Hoekman et al., 2004 and Paugam and Novel, 2005 suggest what is a hybrid (of the country-based approach and a rules-based approach) which identifies an “LDC+” group that would be required to comply with the “core” WTO principles of non-discrimination, prohibition of quantitative restrictions, tariffs binding and transparency. They argue that some WTO disciplines may generate significant implementation costs and prove unsuited to particular developing countries’ circumstances, especially for low-income countries (Paugam and Novel, 2005, p. 14). Thus, it is important to ensure that countries have the scale needed for benefits to exceed implementation costs before implementing a rule in issue. This approach would require redefining the existing three-fold country classification at the WTO. Hoekman et al., 2004 suggest that stricter economic-based criteria would be required to regroup countries along the lines of income levels and institutional capacities such that only low-income and small economies should qualify for SDT (Hoekman et al., 2004, p. 494).

4.2 Rules-based approach

The rules-based approach aims to define objective criteria for SDT eligibility on an agreement-by-agreement basis (Paugam and Novel, 2005, p. 12). Stevens (2002) suggests that such an approach is based on the premise that eligible countries must share a set of differences that are directly related to the rules for which SDT is proposed. Hoekman et al. (2003) propose that the rules-based approach involves country-based criteria that are applied on an agreement-by-agreement basis to determine whether (when) agreements should be implemented. Essentially, countries that exhibit similar “differences” in respect to a particular rule for which SDT is required, must be accorded such SDT. However, whether the same group of countries receives SDT in respect of another rule is an entirely independent consideration.

4.3 “Differentiated differentiation” approach

While there is a lack of consensus on appropriate criteria for country categorisation at the WTO [24], it is unarguable that more differentiation between countries is vital if SDT is to become a useful tool to address the special concerns of developing countries [25]. This paper advocates defining the eligibility criteria for allowing countries access to the SDT on an agreement-by-agreement basis [26]. While this may attract academic critique, the rationale for this approach is based on the fact that SDT should be geared towards supporting countries to improve their rule implementation capacities. Under this approach, graduation from SDT is not horizontal, given that a country may graduate from SDT for a particular WTO agreement, but may remain eligible for SDT under another agreement.

The suggestion that “particular concerns” “should be taken into consideration, as appropriate, in the course of the Agriculture and NAMA negotiations” is an indication that special attention could be given to the concerns of developing countries (including capacity constraints) as they undertake increasing WTO rule obligations [27]. The WTO, thus, already permits differentiated SDT according to a country’s level of development. This could be extended across all agreements. The success of the proposed endeavour, however, lies in defining the criteria for SDT eligibility on an agreement-by-agreement basis rather than an across-the-board approach (Hoekman et al., 2003; Keck and Low, 2004; and Stevens, 2002).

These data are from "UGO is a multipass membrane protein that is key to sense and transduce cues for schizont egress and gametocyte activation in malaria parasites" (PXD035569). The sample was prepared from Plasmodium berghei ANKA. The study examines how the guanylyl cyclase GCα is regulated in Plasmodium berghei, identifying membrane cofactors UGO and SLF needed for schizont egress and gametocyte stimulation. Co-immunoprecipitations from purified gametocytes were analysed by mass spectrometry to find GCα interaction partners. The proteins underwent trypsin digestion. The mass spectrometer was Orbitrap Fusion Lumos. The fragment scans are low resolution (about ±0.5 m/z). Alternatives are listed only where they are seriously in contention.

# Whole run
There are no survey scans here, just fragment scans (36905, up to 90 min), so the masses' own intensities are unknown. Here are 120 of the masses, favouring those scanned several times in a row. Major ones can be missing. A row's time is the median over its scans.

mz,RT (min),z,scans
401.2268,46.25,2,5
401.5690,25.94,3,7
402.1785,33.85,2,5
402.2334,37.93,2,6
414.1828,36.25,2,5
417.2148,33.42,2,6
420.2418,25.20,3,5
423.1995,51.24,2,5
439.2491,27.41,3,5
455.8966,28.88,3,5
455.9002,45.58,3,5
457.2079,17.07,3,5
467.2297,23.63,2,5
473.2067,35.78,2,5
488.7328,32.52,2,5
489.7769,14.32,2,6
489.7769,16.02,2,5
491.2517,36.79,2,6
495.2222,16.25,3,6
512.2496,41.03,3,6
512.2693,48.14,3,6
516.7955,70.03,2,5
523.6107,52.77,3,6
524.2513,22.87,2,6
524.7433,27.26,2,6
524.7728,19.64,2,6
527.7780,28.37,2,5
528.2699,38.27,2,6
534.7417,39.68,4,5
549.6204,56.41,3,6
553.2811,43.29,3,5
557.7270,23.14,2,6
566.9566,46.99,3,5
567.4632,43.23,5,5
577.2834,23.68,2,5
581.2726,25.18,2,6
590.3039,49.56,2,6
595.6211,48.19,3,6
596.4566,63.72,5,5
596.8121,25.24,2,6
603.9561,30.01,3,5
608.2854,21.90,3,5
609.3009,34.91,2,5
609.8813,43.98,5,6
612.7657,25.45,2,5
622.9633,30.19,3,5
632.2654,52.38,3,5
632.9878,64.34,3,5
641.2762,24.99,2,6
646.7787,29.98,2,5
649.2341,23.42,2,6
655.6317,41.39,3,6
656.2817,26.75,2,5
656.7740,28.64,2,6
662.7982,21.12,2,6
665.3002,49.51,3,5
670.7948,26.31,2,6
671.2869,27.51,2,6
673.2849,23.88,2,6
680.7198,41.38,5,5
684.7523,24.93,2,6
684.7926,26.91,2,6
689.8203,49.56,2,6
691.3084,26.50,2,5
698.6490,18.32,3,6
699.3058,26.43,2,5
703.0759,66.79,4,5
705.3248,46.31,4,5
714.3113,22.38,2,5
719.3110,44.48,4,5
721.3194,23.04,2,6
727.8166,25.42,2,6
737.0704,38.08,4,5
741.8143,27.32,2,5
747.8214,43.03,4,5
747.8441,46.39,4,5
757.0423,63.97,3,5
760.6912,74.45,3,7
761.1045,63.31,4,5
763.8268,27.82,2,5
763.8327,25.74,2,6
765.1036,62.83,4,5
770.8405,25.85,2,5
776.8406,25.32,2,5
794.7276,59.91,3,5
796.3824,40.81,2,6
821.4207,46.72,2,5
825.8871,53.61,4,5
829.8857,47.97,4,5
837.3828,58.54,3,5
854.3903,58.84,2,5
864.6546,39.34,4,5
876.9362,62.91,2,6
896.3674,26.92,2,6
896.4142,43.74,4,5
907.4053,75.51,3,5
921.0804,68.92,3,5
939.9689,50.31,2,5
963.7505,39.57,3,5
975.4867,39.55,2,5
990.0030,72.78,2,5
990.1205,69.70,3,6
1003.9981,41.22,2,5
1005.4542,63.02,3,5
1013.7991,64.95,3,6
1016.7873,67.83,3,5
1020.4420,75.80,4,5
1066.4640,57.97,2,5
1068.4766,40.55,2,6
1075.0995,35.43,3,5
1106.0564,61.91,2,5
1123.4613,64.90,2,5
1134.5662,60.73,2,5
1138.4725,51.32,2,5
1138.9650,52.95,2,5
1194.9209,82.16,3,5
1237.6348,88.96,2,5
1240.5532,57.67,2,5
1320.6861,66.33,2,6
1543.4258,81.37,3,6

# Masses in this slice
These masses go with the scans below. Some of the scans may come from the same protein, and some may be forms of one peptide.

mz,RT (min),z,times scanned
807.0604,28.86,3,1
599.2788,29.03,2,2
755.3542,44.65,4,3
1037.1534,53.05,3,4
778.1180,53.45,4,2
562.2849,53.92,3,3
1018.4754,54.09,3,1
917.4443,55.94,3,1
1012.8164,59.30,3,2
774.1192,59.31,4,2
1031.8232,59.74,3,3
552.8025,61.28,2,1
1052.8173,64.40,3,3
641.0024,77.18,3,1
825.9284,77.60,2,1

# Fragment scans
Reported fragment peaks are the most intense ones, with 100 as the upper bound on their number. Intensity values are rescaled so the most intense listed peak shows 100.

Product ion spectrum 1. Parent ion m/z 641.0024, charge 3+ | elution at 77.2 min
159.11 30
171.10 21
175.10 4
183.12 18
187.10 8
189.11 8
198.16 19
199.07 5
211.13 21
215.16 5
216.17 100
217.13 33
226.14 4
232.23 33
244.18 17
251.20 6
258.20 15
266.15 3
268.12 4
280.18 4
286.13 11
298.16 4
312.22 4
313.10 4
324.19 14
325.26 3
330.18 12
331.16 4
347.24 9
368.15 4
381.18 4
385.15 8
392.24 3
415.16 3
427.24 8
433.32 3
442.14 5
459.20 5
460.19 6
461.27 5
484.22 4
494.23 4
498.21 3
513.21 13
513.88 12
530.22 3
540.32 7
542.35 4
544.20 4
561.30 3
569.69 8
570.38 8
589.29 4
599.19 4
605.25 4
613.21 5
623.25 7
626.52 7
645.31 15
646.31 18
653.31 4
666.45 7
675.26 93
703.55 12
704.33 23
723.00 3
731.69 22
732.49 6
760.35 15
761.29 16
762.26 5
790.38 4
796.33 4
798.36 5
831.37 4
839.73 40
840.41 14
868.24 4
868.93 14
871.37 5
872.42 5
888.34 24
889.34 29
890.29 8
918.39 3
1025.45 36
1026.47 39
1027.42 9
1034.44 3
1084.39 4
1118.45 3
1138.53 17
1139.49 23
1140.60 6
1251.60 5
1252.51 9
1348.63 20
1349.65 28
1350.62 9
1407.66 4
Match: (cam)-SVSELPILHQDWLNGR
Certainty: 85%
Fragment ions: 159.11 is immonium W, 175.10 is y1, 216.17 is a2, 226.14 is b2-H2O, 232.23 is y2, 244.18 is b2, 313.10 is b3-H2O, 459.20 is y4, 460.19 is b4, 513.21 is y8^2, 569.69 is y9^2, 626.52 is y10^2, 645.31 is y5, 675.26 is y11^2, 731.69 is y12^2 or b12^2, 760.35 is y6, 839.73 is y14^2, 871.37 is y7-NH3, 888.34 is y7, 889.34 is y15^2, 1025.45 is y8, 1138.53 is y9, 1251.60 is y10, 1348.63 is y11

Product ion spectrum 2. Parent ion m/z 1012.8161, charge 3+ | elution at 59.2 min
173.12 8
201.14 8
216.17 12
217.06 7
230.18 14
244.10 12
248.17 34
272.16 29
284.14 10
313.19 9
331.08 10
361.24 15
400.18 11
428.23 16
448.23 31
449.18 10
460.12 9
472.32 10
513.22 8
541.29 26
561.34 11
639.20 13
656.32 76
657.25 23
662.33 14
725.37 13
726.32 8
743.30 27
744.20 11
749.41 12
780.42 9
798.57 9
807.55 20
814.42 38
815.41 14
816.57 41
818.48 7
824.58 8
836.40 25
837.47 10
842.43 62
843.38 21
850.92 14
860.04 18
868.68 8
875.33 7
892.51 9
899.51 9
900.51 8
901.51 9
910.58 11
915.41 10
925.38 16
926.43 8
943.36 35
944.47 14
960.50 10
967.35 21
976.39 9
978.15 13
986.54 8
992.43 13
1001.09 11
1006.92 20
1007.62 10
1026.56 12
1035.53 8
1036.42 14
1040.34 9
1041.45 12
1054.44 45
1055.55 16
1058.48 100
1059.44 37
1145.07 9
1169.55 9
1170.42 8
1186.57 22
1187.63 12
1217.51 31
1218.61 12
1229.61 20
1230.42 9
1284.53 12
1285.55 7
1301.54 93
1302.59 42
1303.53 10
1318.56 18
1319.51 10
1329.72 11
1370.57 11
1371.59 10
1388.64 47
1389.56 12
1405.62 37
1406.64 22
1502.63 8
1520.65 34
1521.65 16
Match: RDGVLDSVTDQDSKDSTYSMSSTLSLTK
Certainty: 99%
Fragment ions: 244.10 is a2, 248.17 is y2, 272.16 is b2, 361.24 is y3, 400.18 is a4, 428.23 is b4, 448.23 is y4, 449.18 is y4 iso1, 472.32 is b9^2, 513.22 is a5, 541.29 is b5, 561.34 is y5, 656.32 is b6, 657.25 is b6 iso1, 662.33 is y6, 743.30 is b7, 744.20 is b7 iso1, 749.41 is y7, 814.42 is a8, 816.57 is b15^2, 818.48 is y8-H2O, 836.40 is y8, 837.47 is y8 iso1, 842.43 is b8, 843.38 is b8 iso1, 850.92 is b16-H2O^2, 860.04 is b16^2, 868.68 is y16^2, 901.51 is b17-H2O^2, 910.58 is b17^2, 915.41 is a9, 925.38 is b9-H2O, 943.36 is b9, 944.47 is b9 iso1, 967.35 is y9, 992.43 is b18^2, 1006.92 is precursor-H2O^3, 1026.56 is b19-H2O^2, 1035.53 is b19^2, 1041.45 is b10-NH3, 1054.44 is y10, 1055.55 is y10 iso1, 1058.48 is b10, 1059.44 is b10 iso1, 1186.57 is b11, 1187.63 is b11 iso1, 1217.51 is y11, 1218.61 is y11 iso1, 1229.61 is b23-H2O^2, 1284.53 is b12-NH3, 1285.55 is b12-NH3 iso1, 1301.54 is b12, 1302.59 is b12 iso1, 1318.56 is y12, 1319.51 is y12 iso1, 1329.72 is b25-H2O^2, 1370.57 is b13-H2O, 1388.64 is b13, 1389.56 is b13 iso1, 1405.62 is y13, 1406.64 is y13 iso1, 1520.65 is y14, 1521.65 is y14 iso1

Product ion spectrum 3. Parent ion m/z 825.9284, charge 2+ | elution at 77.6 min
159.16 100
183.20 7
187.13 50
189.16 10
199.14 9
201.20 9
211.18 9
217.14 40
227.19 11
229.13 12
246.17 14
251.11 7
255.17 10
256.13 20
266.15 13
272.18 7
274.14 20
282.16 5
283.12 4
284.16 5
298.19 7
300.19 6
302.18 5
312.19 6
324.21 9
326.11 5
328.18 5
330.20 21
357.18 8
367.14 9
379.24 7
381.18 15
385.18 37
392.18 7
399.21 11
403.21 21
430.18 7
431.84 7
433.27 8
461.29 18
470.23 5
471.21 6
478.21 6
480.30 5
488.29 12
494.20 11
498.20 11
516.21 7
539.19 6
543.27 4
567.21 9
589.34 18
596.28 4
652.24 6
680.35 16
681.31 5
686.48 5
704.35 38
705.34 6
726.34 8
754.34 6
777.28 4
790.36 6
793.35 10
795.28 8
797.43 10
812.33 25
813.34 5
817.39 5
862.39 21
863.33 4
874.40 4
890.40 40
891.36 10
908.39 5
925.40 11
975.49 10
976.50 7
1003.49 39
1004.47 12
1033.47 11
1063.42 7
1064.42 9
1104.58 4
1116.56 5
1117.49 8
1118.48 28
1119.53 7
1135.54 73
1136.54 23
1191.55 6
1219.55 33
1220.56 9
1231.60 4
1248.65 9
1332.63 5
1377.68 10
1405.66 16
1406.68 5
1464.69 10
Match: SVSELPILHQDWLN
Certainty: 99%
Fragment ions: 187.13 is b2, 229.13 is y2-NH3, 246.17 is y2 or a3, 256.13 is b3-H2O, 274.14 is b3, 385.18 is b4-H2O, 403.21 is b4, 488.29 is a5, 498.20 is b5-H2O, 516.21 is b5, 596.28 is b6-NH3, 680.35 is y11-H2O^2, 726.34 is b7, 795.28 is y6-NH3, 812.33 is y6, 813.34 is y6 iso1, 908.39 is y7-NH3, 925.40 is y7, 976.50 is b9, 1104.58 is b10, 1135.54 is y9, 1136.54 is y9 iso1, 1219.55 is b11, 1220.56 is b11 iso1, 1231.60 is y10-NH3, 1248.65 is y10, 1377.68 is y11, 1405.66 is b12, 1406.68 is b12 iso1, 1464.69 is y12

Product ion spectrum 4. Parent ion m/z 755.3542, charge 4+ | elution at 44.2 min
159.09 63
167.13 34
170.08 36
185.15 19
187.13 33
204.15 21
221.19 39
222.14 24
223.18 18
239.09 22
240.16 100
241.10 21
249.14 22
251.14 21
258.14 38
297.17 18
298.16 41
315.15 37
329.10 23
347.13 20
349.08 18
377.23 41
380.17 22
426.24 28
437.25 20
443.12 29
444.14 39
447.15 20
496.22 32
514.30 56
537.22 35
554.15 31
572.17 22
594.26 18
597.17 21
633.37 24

While acknowledging that additional resources and efforts would be required to apply this differentiated approach, the advantage of ensuring that SDT responds to specific [trade-related] needs of countries, particularly, as attention is given to the economic costs and benefits of implementation of WTO rules makes it worth the while (Hoekman et al., 2004). The downside to this approach lies mainly in the fact that it requires regular implementation audits, which may likely boil down to an assessment of each beneficiary country’s implementation of each relevant agreement. Furthermore, the complexities involved in defining objective criteria and the basis for differentiation is another tricky area. Besides, there is no guarantee that the results of implementation audits, i.e. the costs and benefits of implementation, will be acceptable to all WTO members. Finally, the volatility and multi-stakeholder process that may be required to determine objective criteria acceptable to all WTO members may not only make negotiations more complex but also expose the WTO system to cross-conditionality arising from other international development/financial institutions (Hoekman et al., 2004).

Despite the challenges listed above, the proposed framework is consistent as it provides a transparent analytical approach for a reformed SDT framework, particularly in terms of measuring the economic development needs against the legal provisions. It is most consistent with the “one size does not fit all” approach and ensures that only those countries that justifiably need SDT the most, get it.

4.4 Implementation proposal for differentiated differentiation